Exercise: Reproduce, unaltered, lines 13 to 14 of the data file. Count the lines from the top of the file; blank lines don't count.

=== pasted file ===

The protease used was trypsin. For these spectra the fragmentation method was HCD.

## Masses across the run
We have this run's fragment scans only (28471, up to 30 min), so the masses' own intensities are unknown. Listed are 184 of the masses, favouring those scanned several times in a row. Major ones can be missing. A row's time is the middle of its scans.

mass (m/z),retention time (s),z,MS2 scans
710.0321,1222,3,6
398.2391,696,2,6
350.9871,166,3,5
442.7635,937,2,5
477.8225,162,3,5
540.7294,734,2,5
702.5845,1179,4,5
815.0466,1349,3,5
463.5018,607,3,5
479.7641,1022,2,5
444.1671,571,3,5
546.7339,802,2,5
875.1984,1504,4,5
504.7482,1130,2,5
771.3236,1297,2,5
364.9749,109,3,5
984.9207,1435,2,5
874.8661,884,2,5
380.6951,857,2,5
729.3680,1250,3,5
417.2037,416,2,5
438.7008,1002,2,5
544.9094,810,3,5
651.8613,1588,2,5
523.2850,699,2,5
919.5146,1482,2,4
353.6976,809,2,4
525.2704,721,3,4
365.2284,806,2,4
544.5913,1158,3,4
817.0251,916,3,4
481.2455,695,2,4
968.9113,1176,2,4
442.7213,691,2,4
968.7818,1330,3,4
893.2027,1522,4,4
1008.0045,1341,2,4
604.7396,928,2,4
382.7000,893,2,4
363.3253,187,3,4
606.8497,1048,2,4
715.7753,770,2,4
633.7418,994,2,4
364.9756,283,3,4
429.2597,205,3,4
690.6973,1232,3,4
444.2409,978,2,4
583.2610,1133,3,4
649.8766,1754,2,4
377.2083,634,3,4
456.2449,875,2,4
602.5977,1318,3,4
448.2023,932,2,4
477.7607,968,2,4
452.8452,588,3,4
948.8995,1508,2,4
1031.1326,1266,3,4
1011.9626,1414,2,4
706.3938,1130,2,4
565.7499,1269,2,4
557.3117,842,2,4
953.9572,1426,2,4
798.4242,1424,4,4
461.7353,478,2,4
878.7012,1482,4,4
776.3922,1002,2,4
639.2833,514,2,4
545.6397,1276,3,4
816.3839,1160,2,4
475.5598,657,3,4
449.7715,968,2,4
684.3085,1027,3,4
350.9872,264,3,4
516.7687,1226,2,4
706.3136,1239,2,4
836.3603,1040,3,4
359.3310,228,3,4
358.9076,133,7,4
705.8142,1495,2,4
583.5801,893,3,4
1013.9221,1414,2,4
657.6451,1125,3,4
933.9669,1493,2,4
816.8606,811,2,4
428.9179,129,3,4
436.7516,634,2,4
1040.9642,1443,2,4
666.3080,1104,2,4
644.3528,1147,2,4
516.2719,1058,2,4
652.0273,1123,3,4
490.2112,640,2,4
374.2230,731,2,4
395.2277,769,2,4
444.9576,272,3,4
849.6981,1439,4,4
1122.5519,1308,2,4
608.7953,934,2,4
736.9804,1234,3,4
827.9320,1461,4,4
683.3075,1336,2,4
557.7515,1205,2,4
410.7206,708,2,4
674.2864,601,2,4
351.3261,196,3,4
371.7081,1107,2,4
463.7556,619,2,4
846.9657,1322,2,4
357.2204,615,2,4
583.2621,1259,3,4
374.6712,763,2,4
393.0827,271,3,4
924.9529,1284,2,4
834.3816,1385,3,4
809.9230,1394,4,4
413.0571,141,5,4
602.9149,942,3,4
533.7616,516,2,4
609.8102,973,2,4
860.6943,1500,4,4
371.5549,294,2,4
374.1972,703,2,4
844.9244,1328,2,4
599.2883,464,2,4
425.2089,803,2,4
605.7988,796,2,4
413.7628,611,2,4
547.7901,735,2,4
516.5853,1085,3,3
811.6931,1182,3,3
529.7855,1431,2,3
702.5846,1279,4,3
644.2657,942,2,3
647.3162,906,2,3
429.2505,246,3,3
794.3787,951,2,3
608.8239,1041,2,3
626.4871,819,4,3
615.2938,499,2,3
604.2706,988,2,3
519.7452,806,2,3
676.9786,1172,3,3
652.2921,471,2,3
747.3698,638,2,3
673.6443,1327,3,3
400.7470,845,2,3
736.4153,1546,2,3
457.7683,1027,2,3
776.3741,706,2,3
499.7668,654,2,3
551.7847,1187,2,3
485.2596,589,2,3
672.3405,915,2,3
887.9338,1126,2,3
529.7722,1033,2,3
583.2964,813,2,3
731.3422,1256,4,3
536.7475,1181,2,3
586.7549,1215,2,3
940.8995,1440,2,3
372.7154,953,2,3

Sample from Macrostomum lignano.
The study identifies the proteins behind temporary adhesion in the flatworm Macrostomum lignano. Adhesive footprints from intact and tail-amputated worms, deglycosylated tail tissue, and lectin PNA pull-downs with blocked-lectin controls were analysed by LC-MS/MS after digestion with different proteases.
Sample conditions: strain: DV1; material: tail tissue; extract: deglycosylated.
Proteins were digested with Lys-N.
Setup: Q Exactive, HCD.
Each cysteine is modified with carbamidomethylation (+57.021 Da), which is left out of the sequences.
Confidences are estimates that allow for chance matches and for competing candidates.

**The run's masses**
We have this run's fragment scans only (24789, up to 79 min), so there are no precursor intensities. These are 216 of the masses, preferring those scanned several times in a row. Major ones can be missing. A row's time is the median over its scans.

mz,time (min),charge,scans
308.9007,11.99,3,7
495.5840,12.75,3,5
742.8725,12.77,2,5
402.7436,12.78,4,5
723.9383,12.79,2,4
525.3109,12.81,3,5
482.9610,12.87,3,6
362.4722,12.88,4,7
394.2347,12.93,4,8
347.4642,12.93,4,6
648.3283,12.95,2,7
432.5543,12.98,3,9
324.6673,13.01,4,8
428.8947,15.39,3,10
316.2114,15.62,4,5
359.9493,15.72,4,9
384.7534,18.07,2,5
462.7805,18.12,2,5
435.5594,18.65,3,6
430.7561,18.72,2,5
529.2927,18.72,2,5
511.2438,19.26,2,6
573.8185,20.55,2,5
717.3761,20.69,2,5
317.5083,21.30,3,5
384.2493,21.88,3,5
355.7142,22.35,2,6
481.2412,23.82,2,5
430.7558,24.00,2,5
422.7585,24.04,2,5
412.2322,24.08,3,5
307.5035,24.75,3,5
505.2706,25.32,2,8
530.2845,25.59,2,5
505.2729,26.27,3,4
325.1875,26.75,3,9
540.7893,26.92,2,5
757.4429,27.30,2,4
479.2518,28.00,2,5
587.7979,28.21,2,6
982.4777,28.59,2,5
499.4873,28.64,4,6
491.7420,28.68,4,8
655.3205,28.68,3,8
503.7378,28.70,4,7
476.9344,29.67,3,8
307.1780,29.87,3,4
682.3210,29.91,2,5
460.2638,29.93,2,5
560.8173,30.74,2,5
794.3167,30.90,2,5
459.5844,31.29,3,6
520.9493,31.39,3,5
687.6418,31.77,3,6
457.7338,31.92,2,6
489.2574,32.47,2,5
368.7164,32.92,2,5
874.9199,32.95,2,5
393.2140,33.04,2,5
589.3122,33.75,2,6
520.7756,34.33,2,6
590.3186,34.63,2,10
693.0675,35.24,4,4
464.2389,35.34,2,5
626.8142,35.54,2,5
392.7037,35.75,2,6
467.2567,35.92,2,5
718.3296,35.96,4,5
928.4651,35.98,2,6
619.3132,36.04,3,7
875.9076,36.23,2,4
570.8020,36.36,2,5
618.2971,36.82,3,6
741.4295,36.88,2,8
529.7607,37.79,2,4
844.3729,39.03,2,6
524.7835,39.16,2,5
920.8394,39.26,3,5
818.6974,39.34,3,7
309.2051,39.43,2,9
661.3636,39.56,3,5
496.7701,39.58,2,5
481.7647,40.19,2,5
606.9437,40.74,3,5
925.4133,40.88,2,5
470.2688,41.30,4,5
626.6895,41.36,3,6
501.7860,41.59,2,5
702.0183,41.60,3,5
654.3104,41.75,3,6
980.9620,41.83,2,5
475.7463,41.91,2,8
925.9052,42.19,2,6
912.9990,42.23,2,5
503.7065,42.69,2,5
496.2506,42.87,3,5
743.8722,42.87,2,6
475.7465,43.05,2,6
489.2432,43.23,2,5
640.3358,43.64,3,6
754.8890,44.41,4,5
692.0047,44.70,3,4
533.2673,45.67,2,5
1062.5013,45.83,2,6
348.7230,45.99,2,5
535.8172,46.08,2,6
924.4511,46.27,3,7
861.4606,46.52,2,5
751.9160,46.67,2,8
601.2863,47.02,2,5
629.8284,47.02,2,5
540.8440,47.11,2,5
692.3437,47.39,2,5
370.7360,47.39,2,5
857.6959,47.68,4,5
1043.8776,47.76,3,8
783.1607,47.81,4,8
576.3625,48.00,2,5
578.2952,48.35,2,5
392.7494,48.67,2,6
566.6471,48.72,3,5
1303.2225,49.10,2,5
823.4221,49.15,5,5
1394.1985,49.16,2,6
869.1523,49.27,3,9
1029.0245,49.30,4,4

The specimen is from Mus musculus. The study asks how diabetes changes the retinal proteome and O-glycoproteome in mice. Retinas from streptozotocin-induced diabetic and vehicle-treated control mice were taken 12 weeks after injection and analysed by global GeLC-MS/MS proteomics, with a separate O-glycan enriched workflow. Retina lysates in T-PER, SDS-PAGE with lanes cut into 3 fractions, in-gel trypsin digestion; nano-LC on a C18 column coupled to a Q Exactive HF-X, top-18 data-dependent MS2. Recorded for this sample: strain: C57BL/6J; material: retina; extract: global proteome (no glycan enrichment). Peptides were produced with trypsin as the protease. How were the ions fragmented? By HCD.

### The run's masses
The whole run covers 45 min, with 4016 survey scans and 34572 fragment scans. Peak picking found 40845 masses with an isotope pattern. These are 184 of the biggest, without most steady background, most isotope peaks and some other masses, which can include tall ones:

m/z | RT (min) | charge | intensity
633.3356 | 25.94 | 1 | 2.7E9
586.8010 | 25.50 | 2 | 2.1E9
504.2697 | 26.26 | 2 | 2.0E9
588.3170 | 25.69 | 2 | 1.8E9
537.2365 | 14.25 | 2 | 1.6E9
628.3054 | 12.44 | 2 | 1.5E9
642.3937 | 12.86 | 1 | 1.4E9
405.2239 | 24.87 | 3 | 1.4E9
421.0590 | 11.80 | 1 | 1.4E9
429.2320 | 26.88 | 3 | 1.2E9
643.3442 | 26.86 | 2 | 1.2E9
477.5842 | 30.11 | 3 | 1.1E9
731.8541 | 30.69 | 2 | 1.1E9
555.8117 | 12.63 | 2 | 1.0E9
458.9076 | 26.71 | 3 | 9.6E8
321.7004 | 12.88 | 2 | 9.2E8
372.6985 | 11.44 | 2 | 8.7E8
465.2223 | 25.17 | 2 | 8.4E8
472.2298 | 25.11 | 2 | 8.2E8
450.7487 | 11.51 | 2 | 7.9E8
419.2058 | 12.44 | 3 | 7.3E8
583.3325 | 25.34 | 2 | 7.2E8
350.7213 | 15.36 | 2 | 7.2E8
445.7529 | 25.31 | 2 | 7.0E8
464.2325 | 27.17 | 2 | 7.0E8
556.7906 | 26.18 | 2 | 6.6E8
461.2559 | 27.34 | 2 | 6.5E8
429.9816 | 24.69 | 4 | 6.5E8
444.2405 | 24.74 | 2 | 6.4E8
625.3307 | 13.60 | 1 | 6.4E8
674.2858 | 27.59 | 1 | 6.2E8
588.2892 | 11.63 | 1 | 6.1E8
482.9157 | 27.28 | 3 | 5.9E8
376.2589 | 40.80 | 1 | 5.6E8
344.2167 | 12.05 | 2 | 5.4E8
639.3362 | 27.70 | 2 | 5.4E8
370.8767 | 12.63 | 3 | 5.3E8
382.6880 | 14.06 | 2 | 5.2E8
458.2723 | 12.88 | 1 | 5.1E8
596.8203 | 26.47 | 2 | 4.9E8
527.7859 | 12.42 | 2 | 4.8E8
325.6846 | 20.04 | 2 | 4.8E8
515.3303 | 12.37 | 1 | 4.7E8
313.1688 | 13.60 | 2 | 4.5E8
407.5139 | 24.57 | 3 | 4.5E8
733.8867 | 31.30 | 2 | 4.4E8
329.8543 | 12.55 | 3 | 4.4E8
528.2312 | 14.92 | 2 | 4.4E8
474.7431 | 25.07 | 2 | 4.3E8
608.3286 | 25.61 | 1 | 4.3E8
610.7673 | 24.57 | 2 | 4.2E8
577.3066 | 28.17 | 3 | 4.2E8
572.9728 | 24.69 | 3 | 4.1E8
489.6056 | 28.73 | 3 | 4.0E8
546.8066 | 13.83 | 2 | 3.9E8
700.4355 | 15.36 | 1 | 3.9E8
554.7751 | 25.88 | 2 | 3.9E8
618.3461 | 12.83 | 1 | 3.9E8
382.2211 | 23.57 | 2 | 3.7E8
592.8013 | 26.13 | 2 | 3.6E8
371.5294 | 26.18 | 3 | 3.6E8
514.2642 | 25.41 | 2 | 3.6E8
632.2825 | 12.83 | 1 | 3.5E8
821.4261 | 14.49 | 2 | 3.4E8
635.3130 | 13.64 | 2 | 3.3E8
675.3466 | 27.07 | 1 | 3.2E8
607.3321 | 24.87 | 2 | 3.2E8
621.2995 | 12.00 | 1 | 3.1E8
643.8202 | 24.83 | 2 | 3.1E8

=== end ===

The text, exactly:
463.5018,607,3,5
479.7641,1022,2,5